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Old July 5, 2014, 08:54 PM   #1
reynolds357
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450 Bushmaster VS. 458 Socom

I am about to either buy or build one of the above. I will use it for hog hunting.
I prefer the Socom due to how it headspaces, but to buy a pre-built upper, it is almost twice as expensive as the Bushmaster. Anyone have any experience with either or both?
Also, anyone know where I could get a Socom Barrel with the chamber already cut and gas block? I don't really care to buy the reamer until I have experience with the rifle.

Last edited by reynolds357; July 5, 2014 at 09:06 PM.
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Old July 5, 2014, 09:58 PM   #2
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I have the 450 but if I could do it all over again id go with the socom... Why? because they can shoot much heavier bullets and if you plan to shoot suppressed heavier bullets are the only way to increase power without going supersonic.

Also currently it seems that .458 bullets (for reloading) are more common than 45 handgun bullets for reloading.

Again just my opinion YMMV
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Old July 6, 2014, 05:07 AM   #3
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Tromix just got back into the .458 SOCOM business.

You can order a bolt and barrel for a reasonable price. (I can't quote a price, since I don't know what length interests you.)

I was on the Wilson Combat backorder list for a while, and cancelled my order when Tony Rumore (Tromix owner) decided to start playing with the SOCOM again (and the .475 Tremor).

My barrel (16" on a pretty messed up "blem" PSA upper), so far, appears to be capable of the proverbial "one ragged hole" at 100 yards. If the shooter could just quite shaking, I might be able to prove it. ...Regardless, it's still doing well enough for me to consider it the primary firearm for this year's Elk hunt.


I actually had a bad extractor shipped with my bolt, but Tony remedied the issue as quickly as possible. Even though I had a single-shot SOCOM for a short time, I have absolutely nothing bad to say about buying a Tromix barrel and bolt. I'm more than satisfied.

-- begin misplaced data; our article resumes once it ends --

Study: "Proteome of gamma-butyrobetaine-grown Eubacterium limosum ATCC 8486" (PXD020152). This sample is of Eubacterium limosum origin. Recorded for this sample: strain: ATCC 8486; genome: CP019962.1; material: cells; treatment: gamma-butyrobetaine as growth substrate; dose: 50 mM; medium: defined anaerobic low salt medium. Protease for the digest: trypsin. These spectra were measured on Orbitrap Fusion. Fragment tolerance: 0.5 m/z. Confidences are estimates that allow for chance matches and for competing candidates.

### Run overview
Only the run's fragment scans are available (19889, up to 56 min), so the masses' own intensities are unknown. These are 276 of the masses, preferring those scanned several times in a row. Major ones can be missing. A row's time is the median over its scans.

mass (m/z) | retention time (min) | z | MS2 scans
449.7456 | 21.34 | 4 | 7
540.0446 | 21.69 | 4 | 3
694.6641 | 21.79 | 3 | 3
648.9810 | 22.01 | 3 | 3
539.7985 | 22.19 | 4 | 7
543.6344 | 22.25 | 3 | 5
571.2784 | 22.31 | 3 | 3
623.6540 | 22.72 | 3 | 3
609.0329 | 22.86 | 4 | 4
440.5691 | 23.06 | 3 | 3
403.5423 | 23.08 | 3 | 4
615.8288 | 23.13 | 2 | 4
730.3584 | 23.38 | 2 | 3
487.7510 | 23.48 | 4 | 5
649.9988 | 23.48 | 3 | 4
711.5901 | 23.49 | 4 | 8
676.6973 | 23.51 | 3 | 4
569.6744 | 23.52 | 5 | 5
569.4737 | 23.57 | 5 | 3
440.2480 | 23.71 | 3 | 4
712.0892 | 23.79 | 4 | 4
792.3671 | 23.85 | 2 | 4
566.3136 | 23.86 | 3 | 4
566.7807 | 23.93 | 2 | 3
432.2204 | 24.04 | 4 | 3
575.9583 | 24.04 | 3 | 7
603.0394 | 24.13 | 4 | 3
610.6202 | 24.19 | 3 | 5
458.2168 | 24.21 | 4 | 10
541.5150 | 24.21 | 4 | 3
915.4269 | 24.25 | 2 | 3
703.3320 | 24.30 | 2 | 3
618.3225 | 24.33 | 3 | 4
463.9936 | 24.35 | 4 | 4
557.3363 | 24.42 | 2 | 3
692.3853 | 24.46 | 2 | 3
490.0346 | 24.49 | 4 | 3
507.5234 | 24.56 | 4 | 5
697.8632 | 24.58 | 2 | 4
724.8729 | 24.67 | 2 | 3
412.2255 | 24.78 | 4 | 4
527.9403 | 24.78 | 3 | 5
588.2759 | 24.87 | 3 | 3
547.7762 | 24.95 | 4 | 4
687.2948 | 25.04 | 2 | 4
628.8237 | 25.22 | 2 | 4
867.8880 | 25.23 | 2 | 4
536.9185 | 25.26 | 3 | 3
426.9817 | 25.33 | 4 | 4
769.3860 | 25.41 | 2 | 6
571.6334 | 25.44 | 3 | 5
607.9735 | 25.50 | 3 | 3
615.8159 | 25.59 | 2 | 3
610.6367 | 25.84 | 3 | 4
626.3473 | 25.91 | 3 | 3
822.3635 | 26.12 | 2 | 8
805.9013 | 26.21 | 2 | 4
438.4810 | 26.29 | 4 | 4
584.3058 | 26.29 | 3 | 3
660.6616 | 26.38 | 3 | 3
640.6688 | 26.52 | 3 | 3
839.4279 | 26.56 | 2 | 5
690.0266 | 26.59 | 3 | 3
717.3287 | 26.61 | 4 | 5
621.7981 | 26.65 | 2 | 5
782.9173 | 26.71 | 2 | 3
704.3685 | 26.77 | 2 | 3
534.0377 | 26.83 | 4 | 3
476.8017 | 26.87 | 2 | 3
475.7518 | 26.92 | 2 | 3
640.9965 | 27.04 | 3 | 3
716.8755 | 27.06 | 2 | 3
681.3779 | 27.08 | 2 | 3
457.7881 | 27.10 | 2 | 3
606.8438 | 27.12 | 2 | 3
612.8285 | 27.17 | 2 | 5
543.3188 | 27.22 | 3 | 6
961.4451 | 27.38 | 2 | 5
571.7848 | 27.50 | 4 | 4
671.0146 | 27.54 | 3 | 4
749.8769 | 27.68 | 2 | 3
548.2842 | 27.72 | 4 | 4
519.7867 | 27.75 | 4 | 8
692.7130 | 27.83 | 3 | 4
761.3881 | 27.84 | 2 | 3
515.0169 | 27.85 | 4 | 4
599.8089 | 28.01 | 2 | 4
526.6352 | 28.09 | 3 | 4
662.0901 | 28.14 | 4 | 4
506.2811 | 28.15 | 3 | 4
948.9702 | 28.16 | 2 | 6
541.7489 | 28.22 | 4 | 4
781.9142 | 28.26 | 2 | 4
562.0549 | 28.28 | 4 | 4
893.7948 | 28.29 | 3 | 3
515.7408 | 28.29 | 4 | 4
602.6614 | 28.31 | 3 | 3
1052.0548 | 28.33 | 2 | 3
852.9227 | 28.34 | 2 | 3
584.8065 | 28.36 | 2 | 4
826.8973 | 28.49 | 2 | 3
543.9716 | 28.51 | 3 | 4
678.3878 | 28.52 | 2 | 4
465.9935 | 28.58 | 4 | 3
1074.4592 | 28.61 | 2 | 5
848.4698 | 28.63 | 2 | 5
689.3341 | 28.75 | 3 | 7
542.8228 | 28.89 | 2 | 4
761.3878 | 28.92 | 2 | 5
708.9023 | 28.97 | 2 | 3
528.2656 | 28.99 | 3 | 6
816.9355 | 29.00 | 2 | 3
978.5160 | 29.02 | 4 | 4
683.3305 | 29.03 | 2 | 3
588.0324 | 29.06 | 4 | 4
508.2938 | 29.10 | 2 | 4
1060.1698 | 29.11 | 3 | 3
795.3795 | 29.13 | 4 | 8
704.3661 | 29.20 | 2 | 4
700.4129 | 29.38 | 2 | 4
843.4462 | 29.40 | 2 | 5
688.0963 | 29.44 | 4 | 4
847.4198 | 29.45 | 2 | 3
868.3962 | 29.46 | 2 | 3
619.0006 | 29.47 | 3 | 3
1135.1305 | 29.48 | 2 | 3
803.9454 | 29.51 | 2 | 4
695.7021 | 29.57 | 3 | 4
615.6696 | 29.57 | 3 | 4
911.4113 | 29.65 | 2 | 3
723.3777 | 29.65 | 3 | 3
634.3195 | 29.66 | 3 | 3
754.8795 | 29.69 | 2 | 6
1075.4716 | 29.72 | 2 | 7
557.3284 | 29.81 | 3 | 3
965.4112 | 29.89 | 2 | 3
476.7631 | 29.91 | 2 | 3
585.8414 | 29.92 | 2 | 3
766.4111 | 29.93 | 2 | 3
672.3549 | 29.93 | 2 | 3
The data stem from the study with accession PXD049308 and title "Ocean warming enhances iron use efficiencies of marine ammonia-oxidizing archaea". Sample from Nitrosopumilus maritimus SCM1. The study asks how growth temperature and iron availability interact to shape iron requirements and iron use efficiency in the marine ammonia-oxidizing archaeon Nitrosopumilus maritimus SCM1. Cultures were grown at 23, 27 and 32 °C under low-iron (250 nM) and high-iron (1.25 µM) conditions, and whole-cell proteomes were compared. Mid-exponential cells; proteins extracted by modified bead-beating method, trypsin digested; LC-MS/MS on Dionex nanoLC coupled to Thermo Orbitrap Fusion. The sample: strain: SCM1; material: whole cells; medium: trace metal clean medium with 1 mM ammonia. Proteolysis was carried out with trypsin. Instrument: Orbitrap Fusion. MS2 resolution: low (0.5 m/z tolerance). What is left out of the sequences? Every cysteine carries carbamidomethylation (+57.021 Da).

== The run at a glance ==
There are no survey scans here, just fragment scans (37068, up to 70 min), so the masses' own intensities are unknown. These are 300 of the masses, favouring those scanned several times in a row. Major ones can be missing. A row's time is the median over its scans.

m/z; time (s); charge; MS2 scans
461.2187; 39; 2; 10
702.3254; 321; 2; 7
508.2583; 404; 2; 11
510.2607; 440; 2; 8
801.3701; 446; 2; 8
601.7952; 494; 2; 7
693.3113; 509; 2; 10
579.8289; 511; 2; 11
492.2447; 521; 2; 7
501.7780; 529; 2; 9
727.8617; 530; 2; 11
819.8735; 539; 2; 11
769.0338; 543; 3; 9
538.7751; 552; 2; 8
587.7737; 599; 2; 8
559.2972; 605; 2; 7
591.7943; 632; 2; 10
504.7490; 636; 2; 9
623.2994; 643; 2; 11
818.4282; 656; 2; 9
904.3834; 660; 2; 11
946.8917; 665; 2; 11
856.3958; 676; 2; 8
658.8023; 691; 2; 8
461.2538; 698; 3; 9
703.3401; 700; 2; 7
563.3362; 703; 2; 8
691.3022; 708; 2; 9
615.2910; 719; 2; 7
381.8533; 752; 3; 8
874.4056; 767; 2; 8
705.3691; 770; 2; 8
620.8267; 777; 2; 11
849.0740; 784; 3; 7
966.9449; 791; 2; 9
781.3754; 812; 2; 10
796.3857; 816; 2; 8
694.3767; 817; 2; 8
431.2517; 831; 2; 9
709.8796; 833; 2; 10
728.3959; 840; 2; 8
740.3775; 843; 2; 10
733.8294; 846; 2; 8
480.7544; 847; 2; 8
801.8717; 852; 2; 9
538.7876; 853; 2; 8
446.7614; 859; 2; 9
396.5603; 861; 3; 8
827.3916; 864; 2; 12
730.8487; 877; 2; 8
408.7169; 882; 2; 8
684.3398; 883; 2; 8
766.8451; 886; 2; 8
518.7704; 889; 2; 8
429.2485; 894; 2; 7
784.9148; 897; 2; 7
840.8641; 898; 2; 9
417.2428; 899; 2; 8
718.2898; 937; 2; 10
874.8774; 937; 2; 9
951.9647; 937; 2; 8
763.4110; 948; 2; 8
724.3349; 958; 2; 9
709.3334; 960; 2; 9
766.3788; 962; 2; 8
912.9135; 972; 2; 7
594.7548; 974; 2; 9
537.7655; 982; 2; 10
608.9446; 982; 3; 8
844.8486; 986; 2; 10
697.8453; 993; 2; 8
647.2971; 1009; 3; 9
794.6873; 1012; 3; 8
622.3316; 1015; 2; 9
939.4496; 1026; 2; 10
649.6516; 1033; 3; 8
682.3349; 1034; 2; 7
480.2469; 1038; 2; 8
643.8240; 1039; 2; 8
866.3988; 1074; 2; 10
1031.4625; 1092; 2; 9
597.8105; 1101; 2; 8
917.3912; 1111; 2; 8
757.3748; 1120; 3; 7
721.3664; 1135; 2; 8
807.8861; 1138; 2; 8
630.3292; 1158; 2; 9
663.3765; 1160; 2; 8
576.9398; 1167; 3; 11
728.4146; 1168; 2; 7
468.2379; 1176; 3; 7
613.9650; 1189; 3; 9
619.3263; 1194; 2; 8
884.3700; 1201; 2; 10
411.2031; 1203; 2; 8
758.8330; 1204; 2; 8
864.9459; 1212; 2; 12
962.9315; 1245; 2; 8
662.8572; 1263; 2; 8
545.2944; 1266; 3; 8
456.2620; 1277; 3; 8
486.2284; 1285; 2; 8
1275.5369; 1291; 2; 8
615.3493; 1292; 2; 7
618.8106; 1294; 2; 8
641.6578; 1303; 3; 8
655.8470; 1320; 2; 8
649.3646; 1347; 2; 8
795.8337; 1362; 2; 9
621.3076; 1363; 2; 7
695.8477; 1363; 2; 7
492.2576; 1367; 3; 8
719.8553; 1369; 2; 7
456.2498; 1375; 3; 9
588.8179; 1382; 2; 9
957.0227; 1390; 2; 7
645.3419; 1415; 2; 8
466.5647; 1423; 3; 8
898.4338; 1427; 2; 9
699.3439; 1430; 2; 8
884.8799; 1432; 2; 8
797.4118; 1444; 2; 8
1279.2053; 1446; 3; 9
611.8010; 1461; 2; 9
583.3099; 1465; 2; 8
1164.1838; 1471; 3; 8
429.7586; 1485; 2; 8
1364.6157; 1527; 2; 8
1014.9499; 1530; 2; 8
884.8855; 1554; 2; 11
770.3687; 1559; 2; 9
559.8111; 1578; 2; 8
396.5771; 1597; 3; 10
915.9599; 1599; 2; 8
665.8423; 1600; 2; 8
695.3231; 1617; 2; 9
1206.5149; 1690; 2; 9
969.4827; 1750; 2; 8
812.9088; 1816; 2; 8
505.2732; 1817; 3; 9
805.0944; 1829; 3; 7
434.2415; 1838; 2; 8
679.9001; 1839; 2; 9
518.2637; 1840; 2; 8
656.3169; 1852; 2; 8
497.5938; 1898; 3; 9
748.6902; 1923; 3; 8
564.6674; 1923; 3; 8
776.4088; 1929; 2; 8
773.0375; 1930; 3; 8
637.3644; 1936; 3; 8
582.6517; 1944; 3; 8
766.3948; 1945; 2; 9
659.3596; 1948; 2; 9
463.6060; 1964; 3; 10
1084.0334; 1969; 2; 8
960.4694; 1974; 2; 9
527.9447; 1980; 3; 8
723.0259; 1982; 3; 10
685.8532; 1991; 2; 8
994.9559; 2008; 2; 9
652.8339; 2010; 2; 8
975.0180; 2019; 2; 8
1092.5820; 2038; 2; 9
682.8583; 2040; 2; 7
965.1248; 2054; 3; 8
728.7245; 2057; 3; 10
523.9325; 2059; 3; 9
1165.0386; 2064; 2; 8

Plus, I had the bolt, barrel, and muzzle brake in my hands within 3 days of ordering it. In addition, Tony shipped my bolt back in my hands in just 2 days from the time he received it to test/fix the extractor issue.




So, why did I go with the SOCOM? ...Because I don't like rifle cartridges that headspace on the mouth. I don't like pistol/muzzlestuffer bullets in a rifle. I don't like cartridges being driven/marketed with a SINGLE projectile in mind. Components were more readily available. And, it stacks better in standard magazines. (It also suppresses better, should I find the cash to pay for a .45 caliber rifle suppressor.)


(Edited to clarify.)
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Last edited by FrankenMauser; July 6, 2014 at 04:38 PM.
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Old July 6, 2014, 10:41 AM   #4
reynolds357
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Thanks for the info. 16" barrel is what I am interested in. Did you have to modify the PSA upper? I know Wilson claims that modification of the upper is necessary, but they are the only ones I have heard say that. Looks like I will probably order one, especially if I do not have to modify an upper.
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Old July 6, 2014, 10:48 AM   #5
MarkCO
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Have had both and sold the .458 SOCOM. I have a 16" .450BM and a 18" .450BM-Corvette.

The .450BM suffers from one thing...better marketing of the .458 SOCOM. There are a lot of bullets for the .450BM, and a simple swage of .458 bullets...if you want, lets you use both. There are a few .450BM bullets that are in testing that should be out soon as well.